Wednesday, March 9, 2016

The Goldfinch

by Donna Tartt
771 pgs

Theo Decker is a teenage boy who lives in Manhattan with his mother. His father was an alcoholic who walked out on the two of them over a year ago. Now, his mother is his whole world. One afternoon the course of Theo's life is drastically and forever changed, when he and his mother visit the Metropolitan Museum of Art. There's an exhibit of Dutch masterpieces there that his mother wants to see. While in the room containing his mother's favorite piece: The Goldfinch by Carel Fabritius, a terrorist bomb goes off, killing Theo's mother and dozens more.

In the immediate aftermath and confusion of the explosion, an elderly man, whom Theo had met earlier in the museum, along with a beautiful young red-headed girl with him named Pippa, gives Theo his ring along with a strange message. Theo leaves the museum in a state of shock and confusion, carrying the ring and one more valuable item--The Goldfinch.

Weeks later, Theo, now living with his friend's family, decides to follow the strange message the old man at the museum gave him. He takes the ring with him and ends up arriving at the residence of Hobie, an old antique furniture restorer and dealer, the partner of the old man from the museum. It's there that Theo learns that Pippa survived the explosion but is still recuperating from her injuries. Hobie takes Theo under his wing and gives him a job working in his antique shop. As time goes on, Theo's relationship with Hobie grows, along with his love for Pippa, but he never tells either of them his secret, that he's in possession of a priceless piece of art, one that means so much to him because of its connection to his mother.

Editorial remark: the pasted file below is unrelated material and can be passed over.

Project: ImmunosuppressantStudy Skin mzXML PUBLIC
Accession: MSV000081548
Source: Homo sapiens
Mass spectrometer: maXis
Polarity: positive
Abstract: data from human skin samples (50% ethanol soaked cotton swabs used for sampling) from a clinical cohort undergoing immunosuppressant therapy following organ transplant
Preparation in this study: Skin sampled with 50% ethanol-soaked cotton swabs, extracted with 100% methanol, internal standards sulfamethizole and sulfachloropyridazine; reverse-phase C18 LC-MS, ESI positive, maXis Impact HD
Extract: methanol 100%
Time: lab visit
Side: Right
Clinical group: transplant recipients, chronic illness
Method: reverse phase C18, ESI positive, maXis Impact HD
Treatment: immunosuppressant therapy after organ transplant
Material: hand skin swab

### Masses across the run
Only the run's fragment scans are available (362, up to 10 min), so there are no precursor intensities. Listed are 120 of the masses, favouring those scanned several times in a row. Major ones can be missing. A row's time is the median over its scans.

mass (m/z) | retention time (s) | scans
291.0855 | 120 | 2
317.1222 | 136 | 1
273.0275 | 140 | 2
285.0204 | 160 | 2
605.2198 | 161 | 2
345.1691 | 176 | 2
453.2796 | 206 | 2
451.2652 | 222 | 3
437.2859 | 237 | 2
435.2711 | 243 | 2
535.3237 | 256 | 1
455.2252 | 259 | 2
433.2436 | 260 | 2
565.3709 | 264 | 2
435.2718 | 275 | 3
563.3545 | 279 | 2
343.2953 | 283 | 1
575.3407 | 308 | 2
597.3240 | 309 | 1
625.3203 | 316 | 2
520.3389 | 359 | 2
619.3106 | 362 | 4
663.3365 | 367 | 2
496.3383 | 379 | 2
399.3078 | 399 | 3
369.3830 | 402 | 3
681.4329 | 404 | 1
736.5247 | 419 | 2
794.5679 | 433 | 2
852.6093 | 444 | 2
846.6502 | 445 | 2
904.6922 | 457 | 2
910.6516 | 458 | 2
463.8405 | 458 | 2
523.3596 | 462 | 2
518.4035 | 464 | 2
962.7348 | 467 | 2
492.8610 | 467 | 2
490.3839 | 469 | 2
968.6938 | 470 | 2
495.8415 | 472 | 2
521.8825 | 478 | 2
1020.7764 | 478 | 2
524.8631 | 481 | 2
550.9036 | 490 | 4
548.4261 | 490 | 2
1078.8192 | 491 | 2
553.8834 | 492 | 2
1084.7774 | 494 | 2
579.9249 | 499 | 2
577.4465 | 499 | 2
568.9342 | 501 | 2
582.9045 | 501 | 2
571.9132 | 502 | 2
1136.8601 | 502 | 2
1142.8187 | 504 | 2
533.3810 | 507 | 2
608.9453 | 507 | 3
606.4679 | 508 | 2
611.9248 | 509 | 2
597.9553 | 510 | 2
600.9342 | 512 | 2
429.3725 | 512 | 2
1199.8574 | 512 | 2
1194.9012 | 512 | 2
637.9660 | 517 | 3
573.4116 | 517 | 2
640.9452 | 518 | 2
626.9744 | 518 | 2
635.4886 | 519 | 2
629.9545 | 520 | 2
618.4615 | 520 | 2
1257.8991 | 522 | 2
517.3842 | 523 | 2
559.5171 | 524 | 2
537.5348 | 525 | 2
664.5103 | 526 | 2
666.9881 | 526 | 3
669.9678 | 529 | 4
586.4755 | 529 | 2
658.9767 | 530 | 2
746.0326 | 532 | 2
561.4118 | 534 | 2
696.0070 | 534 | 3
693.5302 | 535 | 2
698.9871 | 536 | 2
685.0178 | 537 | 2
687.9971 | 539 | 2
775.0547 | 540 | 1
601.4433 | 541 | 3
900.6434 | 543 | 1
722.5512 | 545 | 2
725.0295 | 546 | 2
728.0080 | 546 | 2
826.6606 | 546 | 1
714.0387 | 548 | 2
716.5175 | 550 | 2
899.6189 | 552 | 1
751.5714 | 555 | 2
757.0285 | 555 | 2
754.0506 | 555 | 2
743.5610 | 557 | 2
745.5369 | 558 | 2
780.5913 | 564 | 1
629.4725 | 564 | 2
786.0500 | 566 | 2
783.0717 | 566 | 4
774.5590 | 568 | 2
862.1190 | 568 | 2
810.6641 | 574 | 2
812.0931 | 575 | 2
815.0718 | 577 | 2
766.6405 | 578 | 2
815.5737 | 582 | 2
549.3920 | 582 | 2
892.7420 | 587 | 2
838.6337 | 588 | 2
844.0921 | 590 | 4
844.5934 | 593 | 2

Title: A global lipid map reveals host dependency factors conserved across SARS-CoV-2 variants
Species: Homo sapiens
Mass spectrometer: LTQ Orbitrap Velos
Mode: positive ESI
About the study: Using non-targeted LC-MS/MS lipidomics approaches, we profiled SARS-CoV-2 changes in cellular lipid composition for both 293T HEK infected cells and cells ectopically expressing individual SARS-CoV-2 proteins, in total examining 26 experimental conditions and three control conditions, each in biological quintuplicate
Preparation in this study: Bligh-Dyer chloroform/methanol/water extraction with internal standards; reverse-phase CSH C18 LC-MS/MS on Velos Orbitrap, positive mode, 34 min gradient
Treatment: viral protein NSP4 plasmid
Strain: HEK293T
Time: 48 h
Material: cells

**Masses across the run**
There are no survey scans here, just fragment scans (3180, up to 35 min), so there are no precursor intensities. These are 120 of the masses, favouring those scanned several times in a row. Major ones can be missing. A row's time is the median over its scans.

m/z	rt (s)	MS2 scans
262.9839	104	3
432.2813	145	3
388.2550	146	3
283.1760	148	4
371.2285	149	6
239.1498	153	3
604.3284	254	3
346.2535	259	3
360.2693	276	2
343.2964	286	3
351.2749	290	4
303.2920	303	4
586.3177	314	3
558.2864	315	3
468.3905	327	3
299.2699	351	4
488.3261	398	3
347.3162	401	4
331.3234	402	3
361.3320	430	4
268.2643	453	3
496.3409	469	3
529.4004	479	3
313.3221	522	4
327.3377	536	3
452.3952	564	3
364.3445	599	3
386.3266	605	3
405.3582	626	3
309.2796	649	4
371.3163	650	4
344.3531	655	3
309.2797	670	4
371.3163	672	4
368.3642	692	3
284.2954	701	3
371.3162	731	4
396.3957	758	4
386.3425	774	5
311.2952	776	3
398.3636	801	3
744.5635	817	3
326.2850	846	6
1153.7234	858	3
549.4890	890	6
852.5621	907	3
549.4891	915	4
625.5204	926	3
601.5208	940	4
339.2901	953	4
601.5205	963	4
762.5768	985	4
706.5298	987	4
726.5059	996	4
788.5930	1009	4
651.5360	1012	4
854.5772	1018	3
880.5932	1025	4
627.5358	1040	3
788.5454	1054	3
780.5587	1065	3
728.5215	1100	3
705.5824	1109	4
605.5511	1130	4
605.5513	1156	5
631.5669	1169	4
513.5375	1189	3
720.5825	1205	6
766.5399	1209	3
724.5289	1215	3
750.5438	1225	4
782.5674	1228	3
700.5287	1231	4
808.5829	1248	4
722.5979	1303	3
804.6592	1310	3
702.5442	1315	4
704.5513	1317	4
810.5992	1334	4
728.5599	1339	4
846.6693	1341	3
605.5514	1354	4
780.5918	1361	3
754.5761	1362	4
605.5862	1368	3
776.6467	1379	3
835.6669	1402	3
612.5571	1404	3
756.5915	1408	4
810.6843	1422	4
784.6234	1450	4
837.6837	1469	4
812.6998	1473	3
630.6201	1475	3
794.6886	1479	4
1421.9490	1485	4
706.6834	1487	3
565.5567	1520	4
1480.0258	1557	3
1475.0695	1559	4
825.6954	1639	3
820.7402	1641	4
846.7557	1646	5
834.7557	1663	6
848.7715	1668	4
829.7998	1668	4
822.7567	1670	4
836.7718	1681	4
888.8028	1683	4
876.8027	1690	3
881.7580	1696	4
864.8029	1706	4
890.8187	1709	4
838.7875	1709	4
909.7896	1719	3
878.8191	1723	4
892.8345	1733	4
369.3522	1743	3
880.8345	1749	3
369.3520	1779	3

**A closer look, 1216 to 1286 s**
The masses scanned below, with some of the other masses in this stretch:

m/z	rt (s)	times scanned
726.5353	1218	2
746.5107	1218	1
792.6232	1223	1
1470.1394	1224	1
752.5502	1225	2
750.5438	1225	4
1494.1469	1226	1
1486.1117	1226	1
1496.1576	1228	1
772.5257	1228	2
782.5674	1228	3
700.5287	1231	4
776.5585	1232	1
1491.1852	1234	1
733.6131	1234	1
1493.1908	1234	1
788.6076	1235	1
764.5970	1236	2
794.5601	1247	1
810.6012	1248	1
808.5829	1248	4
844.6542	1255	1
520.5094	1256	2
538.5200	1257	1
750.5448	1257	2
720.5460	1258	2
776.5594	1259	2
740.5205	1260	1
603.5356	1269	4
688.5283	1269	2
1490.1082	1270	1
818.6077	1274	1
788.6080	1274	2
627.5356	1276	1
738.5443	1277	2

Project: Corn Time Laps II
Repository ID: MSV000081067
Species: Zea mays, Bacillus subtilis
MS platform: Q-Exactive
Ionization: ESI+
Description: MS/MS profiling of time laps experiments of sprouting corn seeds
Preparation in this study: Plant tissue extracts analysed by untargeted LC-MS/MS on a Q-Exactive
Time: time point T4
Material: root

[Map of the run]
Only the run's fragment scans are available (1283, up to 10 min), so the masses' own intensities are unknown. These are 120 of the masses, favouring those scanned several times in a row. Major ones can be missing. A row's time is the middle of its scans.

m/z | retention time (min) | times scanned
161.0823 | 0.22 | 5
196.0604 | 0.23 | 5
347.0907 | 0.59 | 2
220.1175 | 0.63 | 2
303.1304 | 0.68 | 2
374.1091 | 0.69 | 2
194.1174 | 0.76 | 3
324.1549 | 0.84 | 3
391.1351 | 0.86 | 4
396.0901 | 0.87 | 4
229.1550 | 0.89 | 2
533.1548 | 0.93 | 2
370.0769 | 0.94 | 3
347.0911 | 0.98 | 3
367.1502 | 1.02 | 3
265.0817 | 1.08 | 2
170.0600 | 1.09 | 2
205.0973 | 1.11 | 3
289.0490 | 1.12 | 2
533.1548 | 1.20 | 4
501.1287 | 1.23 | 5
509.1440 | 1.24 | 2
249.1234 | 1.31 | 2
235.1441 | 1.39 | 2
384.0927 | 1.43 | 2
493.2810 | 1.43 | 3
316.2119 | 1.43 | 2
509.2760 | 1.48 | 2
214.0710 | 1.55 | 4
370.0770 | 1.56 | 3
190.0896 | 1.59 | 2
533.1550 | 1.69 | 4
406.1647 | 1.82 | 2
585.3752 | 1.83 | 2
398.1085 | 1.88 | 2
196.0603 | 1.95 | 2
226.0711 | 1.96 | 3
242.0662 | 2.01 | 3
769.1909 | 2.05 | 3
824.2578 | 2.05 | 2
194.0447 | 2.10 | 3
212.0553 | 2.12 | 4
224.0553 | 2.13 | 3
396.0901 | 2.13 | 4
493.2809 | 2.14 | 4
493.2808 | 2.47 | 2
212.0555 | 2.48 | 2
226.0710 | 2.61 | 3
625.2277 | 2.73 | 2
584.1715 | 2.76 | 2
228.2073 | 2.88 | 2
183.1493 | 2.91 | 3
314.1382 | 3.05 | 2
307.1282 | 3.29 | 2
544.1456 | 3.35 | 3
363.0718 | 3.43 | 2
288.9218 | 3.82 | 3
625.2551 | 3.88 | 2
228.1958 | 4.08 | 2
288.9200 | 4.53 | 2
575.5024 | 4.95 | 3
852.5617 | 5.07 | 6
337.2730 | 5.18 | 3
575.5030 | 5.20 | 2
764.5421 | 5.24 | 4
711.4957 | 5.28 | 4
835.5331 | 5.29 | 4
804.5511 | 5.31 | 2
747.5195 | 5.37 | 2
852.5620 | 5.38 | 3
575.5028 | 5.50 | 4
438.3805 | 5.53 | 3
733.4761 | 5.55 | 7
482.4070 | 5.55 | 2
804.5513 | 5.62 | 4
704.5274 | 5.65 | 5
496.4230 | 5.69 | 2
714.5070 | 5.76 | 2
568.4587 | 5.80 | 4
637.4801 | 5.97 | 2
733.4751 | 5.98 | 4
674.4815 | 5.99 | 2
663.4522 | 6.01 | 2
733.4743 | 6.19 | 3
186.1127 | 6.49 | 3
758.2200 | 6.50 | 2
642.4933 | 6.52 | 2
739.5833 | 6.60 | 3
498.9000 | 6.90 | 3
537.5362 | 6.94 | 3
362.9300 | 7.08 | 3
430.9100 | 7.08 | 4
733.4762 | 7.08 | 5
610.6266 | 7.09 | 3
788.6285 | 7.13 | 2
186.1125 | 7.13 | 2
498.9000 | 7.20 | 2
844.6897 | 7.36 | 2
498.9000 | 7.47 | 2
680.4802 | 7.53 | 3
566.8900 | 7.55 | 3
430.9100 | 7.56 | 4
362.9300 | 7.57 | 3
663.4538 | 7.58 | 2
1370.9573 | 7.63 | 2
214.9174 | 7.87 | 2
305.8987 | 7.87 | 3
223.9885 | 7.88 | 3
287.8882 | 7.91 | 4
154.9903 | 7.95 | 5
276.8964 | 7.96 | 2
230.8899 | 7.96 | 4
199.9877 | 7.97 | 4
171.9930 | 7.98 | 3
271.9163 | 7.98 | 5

I had high expectations when I began reading this book. It was the Pulitzer Prize winner for fiction in 2014, was a critical favorite, and I think was on everybody's "best of" list for the year. Initially, I thought I was going to really enjoy it too. The first 200 pages are fantastic, after all. But as the story progressed, and Theo grows older, I found myself caring less and less about him as a character. By the end, I felt the same way about him and the book, as I did Holden Caulfield and The Catcher in the Rye. I recognized it as a very well written book and I felt like I should have really liked it, but didn't. And for some reason I felt guilty about it, like maybe the problem was with me.

★ ★ ☆ ☆ ☆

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